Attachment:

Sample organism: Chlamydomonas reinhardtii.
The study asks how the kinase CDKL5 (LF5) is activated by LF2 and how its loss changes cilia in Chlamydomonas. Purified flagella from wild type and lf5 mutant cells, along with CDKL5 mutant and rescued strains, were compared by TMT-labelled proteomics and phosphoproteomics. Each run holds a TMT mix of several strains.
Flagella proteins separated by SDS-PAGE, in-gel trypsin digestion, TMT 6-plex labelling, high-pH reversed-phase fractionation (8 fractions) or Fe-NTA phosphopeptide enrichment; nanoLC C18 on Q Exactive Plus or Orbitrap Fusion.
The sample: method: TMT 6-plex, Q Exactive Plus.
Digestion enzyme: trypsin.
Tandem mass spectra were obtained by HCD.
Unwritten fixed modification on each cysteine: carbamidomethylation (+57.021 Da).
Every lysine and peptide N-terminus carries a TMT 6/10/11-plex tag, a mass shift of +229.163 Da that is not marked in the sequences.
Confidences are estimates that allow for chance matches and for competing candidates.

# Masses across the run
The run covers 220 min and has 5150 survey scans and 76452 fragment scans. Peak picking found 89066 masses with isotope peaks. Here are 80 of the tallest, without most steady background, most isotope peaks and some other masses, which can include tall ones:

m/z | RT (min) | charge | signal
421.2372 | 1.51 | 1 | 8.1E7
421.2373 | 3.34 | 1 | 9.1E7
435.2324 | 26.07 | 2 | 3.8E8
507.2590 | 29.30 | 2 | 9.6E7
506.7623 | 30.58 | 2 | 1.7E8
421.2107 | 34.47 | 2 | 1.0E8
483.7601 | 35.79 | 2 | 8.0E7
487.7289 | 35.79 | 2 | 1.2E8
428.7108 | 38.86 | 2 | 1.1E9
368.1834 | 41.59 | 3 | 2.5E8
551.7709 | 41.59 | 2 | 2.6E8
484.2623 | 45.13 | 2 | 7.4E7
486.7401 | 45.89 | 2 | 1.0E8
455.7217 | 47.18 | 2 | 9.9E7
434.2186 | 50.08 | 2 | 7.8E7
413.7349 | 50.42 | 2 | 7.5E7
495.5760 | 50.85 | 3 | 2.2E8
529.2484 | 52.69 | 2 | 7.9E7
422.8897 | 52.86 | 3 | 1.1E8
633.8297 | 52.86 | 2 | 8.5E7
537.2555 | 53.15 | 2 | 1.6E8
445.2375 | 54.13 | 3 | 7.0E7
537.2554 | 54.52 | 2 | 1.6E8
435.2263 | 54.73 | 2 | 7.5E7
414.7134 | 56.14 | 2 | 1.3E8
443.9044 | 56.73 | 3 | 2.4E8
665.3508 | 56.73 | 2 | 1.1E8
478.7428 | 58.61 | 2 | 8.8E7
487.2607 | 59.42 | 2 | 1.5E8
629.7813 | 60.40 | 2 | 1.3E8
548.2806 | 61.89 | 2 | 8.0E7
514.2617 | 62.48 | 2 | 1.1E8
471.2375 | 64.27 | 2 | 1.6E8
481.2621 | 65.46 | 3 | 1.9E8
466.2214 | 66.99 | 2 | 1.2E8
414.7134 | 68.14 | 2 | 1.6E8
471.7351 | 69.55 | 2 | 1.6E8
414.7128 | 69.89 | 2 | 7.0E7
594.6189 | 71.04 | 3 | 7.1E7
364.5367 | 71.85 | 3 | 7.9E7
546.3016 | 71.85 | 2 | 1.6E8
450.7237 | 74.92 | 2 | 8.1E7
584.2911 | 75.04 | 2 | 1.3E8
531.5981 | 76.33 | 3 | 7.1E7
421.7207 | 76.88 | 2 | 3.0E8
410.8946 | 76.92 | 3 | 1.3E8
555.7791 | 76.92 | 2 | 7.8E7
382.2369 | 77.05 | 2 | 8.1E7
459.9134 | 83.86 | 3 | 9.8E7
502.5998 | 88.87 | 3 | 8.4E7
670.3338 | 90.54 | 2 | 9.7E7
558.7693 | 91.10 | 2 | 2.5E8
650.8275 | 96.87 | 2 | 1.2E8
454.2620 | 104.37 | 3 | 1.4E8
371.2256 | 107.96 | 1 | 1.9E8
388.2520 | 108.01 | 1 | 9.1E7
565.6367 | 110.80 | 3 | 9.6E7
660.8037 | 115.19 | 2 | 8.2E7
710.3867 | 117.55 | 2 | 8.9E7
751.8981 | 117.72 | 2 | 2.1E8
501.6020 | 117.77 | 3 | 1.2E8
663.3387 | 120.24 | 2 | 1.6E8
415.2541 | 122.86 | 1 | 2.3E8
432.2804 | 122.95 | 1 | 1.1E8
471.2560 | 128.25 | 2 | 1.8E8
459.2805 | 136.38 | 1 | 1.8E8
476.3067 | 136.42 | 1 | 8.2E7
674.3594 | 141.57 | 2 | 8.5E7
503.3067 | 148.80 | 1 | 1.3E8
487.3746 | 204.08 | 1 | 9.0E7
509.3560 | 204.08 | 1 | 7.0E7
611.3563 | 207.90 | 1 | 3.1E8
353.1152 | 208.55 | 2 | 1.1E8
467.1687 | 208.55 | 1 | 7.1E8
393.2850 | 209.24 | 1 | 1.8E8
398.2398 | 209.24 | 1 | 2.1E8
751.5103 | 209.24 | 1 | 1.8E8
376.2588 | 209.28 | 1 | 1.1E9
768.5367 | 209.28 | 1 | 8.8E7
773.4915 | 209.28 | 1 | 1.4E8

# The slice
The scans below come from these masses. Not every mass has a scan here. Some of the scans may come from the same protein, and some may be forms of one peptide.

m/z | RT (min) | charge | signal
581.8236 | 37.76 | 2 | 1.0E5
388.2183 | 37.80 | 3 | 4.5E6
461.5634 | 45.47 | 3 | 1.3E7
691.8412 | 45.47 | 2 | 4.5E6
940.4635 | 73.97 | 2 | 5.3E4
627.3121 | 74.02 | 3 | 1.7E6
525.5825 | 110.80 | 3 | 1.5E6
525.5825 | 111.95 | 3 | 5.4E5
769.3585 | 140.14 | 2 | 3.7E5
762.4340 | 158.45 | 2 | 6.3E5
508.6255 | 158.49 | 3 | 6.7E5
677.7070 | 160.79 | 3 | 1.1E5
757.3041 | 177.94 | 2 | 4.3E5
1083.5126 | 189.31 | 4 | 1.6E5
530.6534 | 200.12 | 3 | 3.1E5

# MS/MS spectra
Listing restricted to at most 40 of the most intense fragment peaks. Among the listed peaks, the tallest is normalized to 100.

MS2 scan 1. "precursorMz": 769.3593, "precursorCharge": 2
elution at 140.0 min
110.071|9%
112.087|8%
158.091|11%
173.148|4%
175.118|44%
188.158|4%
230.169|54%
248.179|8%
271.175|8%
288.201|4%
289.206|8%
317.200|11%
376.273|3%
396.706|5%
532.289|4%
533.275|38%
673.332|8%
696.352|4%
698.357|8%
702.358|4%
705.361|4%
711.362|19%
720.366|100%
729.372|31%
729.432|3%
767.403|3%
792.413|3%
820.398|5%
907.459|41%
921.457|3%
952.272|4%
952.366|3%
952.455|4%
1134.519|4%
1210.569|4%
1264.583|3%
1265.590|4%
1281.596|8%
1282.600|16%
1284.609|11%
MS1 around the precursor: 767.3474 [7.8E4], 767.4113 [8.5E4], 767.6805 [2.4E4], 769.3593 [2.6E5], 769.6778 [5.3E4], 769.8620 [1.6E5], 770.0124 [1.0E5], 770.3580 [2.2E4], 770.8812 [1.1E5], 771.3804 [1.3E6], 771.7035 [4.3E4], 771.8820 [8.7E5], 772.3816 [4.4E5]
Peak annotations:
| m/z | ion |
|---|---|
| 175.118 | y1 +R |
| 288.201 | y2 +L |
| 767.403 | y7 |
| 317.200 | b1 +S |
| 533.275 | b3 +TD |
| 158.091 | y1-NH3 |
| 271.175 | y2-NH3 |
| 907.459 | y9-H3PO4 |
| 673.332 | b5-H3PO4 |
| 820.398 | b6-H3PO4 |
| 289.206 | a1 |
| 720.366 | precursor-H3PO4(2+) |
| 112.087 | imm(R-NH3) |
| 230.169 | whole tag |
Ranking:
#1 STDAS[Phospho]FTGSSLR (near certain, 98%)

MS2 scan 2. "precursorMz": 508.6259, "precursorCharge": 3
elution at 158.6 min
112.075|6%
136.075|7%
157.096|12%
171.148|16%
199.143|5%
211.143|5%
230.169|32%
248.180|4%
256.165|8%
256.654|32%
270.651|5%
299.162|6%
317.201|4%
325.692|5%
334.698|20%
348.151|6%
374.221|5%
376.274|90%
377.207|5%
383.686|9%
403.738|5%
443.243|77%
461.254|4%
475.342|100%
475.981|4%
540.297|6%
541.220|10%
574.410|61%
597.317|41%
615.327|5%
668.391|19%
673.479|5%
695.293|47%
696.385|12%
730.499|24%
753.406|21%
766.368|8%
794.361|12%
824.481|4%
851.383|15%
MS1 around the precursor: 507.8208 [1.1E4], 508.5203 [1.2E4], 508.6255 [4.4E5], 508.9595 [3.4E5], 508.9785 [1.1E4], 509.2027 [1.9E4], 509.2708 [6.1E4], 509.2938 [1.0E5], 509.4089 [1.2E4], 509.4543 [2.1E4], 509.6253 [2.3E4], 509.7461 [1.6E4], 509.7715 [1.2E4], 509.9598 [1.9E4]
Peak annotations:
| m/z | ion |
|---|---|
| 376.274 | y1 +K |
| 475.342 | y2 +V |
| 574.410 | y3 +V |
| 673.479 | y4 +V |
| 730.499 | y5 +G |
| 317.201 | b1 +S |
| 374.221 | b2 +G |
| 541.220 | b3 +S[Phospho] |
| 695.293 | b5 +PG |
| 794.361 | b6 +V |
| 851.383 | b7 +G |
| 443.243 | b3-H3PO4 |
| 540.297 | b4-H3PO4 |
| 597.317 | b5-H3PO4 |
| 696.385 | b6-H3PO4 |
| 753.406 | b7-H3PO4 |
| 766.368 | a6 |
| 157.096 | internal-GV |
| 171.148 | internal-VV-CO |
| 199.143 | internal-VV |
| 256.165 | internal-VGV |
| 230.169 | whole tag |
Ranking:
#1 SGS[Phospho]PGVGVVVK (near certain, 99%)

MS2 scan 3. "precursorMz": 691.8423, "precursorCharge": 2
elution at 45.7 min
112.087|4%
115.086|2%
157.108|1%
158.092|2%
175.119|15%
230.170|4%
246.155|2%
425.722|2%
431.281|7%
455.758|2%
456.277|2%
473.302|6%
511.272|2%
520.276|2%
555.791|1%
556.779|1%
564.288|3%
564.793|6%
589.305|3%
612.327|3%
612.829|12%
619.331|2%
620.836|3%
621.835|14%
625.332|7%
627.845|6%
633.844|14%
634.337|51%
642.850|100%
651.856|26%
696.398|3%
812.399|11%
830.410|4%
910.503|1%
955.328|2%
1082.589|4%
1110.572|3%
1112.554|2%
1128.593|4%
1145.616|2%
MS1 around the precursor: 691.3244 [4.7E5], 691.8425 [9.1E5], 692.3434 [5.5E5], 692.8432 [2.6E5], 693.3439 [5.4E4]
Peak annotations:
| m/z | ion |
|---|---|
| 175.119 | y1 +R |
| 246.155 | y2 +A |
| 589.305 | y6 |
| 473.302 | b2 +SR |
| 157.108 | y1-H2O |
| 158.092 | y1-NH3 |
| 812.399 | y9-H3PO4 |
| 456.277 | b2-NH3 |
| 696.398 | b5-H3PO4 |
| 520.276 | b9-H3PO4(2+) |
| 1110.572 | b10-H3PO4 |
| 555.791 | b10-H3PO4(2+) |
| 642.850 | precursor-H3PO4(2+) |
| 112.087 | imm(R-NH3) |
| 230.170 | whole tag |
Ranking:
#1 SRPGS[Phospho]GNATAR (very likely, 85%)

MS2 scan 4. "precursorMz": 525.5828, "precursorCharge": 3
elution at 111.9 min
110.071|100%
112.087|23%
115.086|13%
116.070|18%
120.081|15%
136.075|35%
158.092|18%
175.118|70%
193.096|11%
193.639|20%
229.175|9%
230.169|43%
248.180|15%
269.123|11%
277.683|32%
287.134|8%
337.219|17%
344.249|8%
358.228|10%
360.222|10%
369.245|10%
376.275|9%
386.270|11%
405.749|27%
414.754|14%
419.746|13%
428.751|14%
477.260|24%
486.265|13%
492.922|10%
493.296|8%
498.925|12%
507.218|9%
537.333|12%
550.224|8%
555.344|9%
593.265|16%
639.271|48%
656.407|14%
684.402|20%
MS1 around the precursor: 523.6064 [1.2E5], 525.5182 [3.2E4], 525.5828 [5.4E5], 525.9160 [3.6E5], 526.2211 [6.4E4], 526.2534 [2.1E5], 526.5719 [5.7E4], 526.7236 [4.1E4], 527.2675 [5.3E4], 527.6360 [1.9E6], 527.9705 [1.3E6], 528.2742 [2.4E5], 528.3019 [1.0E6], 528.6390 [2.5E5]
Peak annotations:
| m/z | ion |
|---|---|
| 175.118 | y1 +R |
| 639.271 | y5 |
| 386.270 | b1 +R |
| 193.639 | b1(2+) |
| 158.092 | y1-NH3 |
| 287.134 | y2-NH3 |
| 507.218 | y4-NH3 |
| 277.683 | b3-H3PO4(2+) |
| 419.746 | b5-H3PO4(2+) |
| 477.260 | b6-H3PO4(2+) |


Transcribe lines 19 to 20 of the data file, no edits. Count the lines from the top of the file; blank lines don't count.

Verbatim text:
483.7601 | 35.79 | 2 | 8.0E7
487.7289 | 35.79 | 2 | 1.2E8